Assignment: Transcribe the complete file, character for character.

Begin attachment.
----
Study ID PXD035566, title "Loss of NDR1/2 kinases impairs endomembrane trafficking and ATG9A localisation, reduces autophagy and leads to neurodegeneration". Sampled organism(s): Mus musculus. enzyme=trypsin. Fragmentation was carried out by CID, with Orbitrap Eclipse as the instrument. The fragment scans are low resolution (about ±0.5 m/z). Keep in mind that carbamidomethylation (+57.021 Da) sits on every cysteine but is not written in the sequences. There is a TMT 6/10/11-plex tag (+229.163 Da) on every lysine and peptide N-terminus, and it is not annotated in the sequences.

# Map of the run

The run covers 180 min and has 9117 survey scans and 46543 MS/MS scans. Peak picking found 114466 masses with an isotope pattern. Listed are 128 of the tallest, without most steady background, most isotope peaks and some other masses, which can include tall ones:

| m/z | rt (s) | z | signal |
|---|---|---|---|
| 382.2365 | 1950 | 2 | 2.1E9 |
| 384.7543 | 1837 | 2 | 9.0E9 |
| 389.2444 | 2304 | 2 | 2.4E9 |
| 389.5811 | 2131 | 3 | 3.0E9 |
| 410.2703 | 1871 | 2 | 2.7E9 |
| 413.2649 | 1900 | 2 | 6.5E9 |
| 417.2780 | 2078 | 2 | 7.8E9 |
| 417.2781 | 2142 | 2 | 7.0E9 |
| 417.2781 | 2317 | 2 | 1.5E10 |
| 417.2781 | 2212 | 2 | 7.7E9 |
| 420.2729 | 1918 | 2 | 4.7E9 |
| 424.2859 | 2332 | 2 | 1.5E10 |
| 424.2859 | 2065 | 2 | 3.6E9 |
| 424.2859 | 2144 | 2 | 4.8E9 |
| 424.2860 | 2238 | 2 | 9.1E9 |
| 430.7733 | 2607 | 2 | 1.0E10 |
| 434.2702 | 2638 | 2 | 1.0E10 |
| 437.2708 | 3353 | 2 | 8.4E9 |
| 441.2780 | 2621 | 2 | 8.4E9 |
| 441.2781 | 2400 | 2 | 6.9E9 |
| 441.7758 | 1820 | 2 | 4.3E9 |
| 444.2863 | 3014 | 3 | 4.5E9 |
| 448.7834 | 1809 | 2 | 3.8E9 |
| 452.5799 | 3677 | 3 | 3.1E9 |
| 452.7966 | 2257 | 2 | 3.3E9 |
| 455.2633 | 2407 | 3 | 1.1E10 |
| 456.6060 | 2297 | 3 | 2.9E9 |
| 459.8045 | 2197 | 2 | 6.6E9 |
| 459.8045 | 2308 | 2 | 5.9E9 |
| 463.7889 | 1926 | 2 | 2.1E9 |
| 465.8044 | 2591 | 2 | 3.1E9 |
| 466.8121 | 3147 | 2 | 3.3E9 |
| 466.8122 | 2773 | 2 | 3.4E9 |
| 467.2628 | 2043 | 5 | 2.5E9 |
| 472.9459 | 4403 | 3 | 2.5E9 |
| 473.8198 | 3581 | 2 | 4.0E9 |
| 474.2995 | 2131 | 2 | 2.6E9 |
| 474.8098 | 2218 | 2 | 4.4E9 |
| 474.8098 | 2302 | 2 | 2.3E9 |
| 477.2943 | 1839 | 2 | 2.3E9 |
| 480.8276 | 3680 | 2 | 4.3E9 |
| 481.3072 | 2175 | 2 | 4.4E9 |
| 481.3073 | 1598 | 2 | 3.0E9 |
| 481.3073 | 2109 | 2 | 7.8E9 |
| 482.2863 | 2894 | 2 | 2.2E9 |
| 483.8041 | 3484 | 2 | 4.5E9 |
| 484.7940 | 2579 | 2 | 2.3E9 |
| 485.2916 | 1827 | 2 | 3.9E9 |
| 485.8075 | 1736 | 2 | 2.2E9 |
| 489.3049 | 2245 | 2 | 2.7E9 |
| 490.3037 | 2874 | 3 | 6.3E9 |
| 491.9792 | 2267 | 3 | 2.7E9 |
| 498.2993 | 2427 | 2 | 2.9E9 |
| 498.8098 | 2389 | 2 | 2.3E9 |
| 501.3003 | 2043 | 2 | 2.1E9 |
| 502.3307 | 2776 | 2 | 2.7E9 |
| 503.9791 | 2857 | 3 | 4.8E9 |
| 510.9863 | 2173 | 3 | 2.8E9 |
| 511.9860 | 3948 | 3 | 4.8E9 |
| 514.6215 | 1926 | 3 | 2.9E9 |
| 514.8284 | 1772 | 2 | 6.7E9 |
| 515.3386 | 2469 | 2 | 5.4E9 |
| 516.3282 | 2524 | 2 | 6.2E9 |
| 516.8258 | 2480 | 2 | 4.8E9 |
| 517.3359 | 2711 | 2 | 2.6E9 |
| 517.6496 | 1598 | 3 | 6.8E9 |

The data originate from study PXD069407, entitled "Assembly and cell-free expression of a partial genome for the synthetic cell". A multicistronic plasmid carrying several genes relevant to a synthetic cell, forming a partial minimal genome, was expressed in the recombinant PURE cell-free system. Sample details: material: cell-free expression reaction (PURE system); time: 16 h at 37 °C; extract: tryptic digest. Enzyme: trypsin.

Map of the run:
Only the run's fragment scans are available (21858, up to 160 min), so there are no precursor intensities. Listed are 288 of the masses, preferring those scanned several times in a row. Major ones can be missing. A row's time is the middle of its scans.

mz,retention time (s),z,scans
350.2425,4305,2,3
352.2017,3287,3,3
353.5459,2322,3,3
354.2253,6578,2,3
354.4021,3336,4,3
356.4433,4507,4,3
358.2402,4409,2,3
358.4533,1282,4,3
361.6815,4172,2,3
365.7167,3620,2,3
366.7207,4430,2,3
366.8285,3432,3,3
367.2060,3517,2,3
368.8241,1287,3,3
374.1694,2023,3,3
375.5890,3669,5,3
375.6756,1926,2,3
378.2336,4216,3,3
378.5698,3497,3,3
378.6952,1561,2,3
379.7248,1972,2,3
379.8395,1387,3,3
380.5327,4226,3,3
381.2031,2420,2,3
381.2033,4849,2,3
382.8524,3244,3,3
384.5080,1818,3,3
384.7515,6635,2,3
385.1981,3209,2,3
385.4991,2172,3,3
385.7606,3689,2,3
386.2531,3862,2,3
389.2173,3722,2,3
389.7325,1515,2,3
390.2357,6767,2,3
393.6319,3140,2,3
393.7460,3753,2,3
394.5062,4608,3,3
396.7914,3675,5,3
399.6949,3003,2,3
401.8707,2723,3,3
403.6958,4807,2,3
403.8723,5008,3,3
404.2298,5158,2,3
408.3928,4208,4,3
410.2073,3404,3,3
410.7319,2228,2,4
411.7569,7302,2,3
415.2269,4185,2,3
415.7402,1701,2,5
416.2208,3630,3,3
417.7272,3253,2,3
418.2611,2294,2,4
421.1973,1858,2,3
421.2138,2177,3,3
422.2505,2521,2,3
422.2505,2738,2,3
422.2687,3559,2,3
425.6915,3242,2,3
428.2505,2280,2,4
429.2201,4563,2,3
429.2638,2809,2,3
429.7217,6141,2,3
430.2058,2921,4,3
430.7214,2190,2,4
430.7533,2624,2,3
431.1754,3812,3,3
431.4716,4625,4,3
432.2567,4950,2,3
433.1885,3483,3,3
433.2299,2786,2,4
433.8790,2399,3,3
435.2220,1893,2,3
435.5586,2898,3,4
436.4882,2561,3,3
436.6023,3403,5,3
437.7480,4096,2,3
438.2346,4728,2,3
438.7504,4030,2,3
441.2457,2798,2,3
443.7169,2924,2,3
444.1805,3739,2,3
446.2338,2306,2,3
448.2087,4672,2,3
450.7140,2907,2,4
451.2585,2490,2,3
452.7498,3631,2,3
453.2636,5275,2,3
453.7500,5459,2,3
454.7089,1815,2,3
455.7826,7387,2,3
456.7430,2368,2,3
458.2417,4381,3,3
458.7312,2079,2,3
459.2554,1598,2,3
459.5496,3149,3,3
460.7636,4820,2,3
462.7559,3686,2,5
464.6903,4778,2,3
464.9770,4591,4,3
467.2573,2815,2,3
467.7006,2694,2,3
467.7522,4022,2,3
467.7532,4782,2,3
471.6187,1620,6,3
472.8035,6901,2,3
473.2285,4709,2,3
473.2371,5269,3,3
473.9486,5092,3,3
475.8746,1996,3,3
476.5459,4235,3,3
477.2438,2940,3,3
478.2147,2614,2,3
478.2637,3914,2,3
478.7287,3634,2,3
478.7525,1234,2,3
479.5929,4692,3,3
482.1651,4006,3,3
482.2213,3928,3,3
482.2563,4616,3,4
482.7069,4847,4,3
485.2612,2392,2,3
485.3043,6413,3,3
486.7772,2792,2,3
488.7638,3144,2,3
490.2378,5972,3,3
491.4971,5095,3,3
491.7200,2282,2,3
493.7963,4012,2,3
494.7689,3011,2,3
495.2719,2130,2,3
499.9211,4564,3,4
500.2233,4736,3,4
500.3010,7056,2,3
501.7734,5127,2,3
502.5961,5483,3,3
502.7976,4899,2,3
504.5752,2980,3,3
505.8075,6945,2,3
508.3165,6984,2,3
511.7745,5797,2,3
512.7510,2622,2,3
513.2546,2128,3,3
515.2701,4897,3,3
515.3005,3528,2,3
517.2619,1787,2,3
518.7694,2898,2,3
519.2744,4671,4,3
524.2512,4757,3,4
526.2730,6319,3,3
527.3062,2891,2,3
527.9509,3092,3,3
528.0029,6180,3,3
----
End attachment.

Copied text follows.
Study ID PXD035566, title "Loss of NDR1/2 kinases impairs endomembrane trafficking and ATG9A localisation, reduces autophagy and leads to neurodegeneration". Sampled organism(s): Mus musculus. enzyme=trypsin. Fragmentation was carried out by CID, with Orbitrap Eclipse as the instrument. The fragment scans are low resolution (about ±0.5 m/z). Keep in mind that carbamidomethylation (+57.021 Da) sits on every cysteine but is not written in the sequences. There is a TMT 6/10/11-plex tag (+229.163 Da) on every lysine and peptide N-terminus, and it is not annotated in the sequences.

# Map of the run

The run covers 180 min and has 9117 survey scans and 46543 MS/MS scans. Peak picking found 114466 masses with an isotope pattern. Listed are 128 of the tallest, without most steady background, most isotope peaks and some other masses, which can include tall ones:

| m/z | rt (s) | z | signal |
|---|---|---|---|
| 382.2365 | 1950 | 2 | 2.1E9 |
| 384.7543 | 1837 | 2 | 9.0E9 |
| 389.2444 | 2304 | 2 | 2.4E9 |
| 389.5811 | 2131 | 3 | 3.0E9 |
| 410.2703 | 1871 | 2 | 2.7E9 |
| 413.2649 | 1900 | 2 | 6.5E9 |
| 417.2780 | 2078 | 2 | 7.8E9 |
| 417.2781 | 2142 | 2 | 7.0E9 |
| 417.2781 | 2317 | 2 | 1.5E10 |
| 417.2781 | 2212 | 2 | 7.7E9 |
| 420.2729 | 1918 | 2 | 4.7E9 |
| 424.2859 | 2332 | 2 | 1.5E10 |
| 424.2859 | 2065 | 2 | 3.6E9 |
| 424.2859 | 2144 | 2 | 4.8E9 |
| 424.2860 | 2238 | 2 | 9.1E9 |
| 430.7733 | 2607 | 2 | 1.0E10 |
| 434.2702 | 2638 | 2 | 1.0E10 |
| 437.2708 | 3353 | 2 | 8.4E9 |
| 441.2780 | 2621 | 2 | 8.4E9 |
| 441.2781 | 2400 | 2 | 6.9E9 |
| 441.7758 | 1820 | 2 | 4.3E9 |
| 444.2863 | 3014 | 3 | 4.5E9 |
| 448.7834 | 1809 | 2 | 3.8E9 |
| 452.5799 | 3677 | 3 | 3.1E9 |
| 452.7966 | 2257 | 2 | 3.3E9 |
| 455.2633 | 2407 | 3 | 1.1E10 |
| 456.6060 | 2297 | 3 | 2.9E9 |
| 459.8045 | 2197 | 2 | 6.6E9 |
| 459.8045 | 2308 | 2 | 5.9E9 |
| 463.7889 | 1926 | 2 | 2.1E9 |
| 465.8044 | 2591 | 2 | 3.1E9 |
| 466.8121 | 3147 | 2 | 3.3E9 |
| 466.8122 | 2773 | 2 | 3.4E9 |
| 467.2628 | 2043 | 5 | 2.5E9 |
| 472.9459 | 4403 | 3 | 2.5E9 |
| 473.8198 | 3581 | 2 | 4.0E9 |
| 474.2995 | 2131 | 2 | 2.6E9 |
| 474.8098 | 2218 | 2 | 4.4E9 |
| 474.8098 | 2302 | 2 | 2.3E9 |
| 477.2943 | 1839 | 2 | 2.3E9 |
| 480.8276 | 3680 | 2 | 4.3E9 |
| 481.3072 | 2175 | 2 | 4.4E9 |
| 481.3073 | 1598 | 2 | 3.0E9 |
| 481.3073 | 2109 | 2 | 7.8E9 |
| 482.2863 | 2894 | 2 | 2.2E9 |
| 483.8041 | 3484 | 2 | 4.5E9 |
| 484.7940 | 2579 | 2 | 2.3E9 |
| 485.2916 | 1827 | 2 | 3.9E9 |
| 485.8075 | 1736 | 2 | 2.2E9 |
| 489.3049 | 2245 | 2 | 2.7E9 |
| 490.3037 | 2874 | 3 | 6.3E9 |
| 491.9792 | 2267 | 3 | 2.7E9 |
| 498.2993 | 2427 | 2 | 2.9E9 |
| 498.8098 | 2389 | 2 | 2.3E9 |
| 501.3003 | 2043 | 2 | 2.1E9 |
| 502.3307 | 2776 | 2 | 2.7E9 |
| 503.9791 | 2857 | 3 | 4.8E9 |
| 510.9863 | 2173 | 3 | 2.8E9 |
| 511.9860 | 3948 | 3 | 4.8E9 |
| 514.6215 | 1926 | 3 | 2.9E9 |
| 514.8284 | 1772 | 2 | 6.7E9 |
| 515.3386 | 2469 | 2 | 5.4E9 |
| 516.3282 | 2524 | 2 | 6.2E9 |
| 516.8258 | 2480 | 2 | 4.8E9 |
| 517.3359 | 2711 | 2 | 2.6E9 |
| 517.6496 | 1598 | 3 | 6.8E9 |

The data originate from study PXD069407, entitled "Assembly and cell-free expression of a partial genome for the synthetic cell". A multicistronic plasmid carrying several genes relevant to a synthetic cell, forming a partial minimal genome, was expressed in the recombinant PURE cell-free system. Sample details: material: cell-free expression reaction (PURE system); time: 16 h at 37 °C; extract: tryptic digest. Enzyme: trypsin.

Map of the run:
Only the run's fragment scans are available (21858, up to 160 min), so there are no precursor intensities. Listed are 288 of the masses, preferring those scanned several times in a row. Major ones can be missing. A row's time is the middle of its scans.

mz,retention time (s),z,scans
350.2425,4305,2,3
352.2017,3287,3,3
353.5459,2322,3,3
354.2253,6578,2,3
354.4021,3336,4,3
356.4433,4507,4,3
358.2402,4409,2,3
358.4533,1282,4,3
361.6815,4172,2,3
365.7167,3620,2,3
366.7207,4430,2,3
366.8285,3432,3,3
367.2060,3517,2,3
368.8241,1287,3,3
374.1694,2023,3,3
375.5890,3669,5,3
375.6756,1926,2,3
378.2336,4216,3,3
378.5698,3497,3,3
378.6952,1561,2,3
379.7248,1972,2,3
379.8395,1387,3,3
380.5327,4226,3,3
381.2031,2420,2,3
381.2033,4849,2,3
382.8524,3244,3,3
384.5080,1818,3,3
384.7515,6635,2,3
385.1981,3209,2,3
385.4991,2172,3,3
385.7606,3689,2,3
386.2531,3862,2,3
389.2173,3722,2,3
389.7325,1515,2,3
390.2357,6767,2,3
393.6319,3140,2,3
393.7460,3753,2,3
394.5062,4608,3,3
396.7914,3675,5,3
399.6949,3003,2,3
401.8707,2723,3,3
403.6958,4807,2,3
403.8723,5008,3,3
404.2298,5158,2,3
408.3928,4208,4,3
410.2073,3404,3,3
410.7319,2228,2,4
411.7569,7302,2,3
415.2269,4185,2,3
415.7402,1701,2,5
416.2208,3630,3,3
417.7272,3253,2,3
418.2611,2294,2,4
421.1973,1858,2,3
421.2138,2177,3,3
422.2505,2521,2,3
422.2505,2738,2,3
422.2687,3559,2,3
425.6915,3242,2,3
428.2505,2280,2,4
429.2201,4563,2,3
429.2638,2809,2,3
429.7217,6141,2,3
430.2058,2921,4,3
430.7214,2190,2,4
430.7533,2624,2,3
431.1754,3812,3,3
431.4716,4625,4,3
432.2567,4950,2,3
433.1885,3483,3,3
433.2299,2786,2,4
433.8790,2399,3,3
435.2220,1893,2,3
435.5586,2898,3,4
436.4882,2561,3,3
436.6023,3403,5,3
437.7480,4096,2,3
438.2346,4728,2,3
438.7504,4030,2,3
441.2457,2798,2,3
443.7169,2924,2,3
444.1805,3739,2,3
446.2338,2306,2,3
448.2087,4672,2,3
450.7140,2907,2,4
451.2585,2490,2,3
452.7498,3631,2,3
453.2636,5275,2,3
453.7500,5459,2,3
454.7089,1815,2,3
455.7826,7387,2,3
456.7430,2368,2,3
458.2417,4381,3,3
458.7312,2079,2,3
459.2554,1598,2,3
459.5496,3149,3,3
460.7636,4820,2,3
462.7559,3686,2,5
464.6903,4778,2,3
464.9770,4591,4,3
467.2573,2815,2,3
467.7006,2694,2,3
467.7522,4022,2,3
467.7532,4782,2,3
471.6187,1620,6,3
472.8035,6901,2,3
473.2285,4709,2,3
473.2371,5269,3,3
473.9486,5092,3,3
475.8746,1996,3,3
476.5459,4235,3,3
477.2438,2940,3,3
478.2147,2614,2,3
478.2637,3914,2,3
478.7287,3634,2,3
478.7525,1234,2,3
479.5929,4692,3,3
482.1651,4006,3,3
482.2213,3928,3,3
482.2563,4616,3,4
482.7069,4847,4,3
485.2612,2392,2,3
485.3043,6413,3,3
486.7772,2792,2,3
488.7638,3144,2,3
490.2378,5972,3,3
491.4971,5095,3,3
491.7200,2282,2,3
493.7963,4012,2,3
494.7689,3011,2,3
495.2719,2130,2,3
499.9211,4564,3,4
500.2233,4736,3,4
500.3010,7056,2,3
501.7734,5127,2,3
502.5961,5483,3,3
502.7976,4899,2,3
504.5752,2980,3,3
505.8075,6945,2,3
508.3165,6984,2,3
511.7745,5797,2,3
512.7510,2622,2,3
513.2546,2128,3,3
515.2701,4897,3,3
515.3005,3528,2,3
517.2619,1787,2,3
518.7694,2898,2,3
519.2744,4671,4,3
524.2512,4757,3,4
526.2730,6319,3,3
527.3062,2891,2,3
527.9509,3092,3,3
528.0029,6180,3,3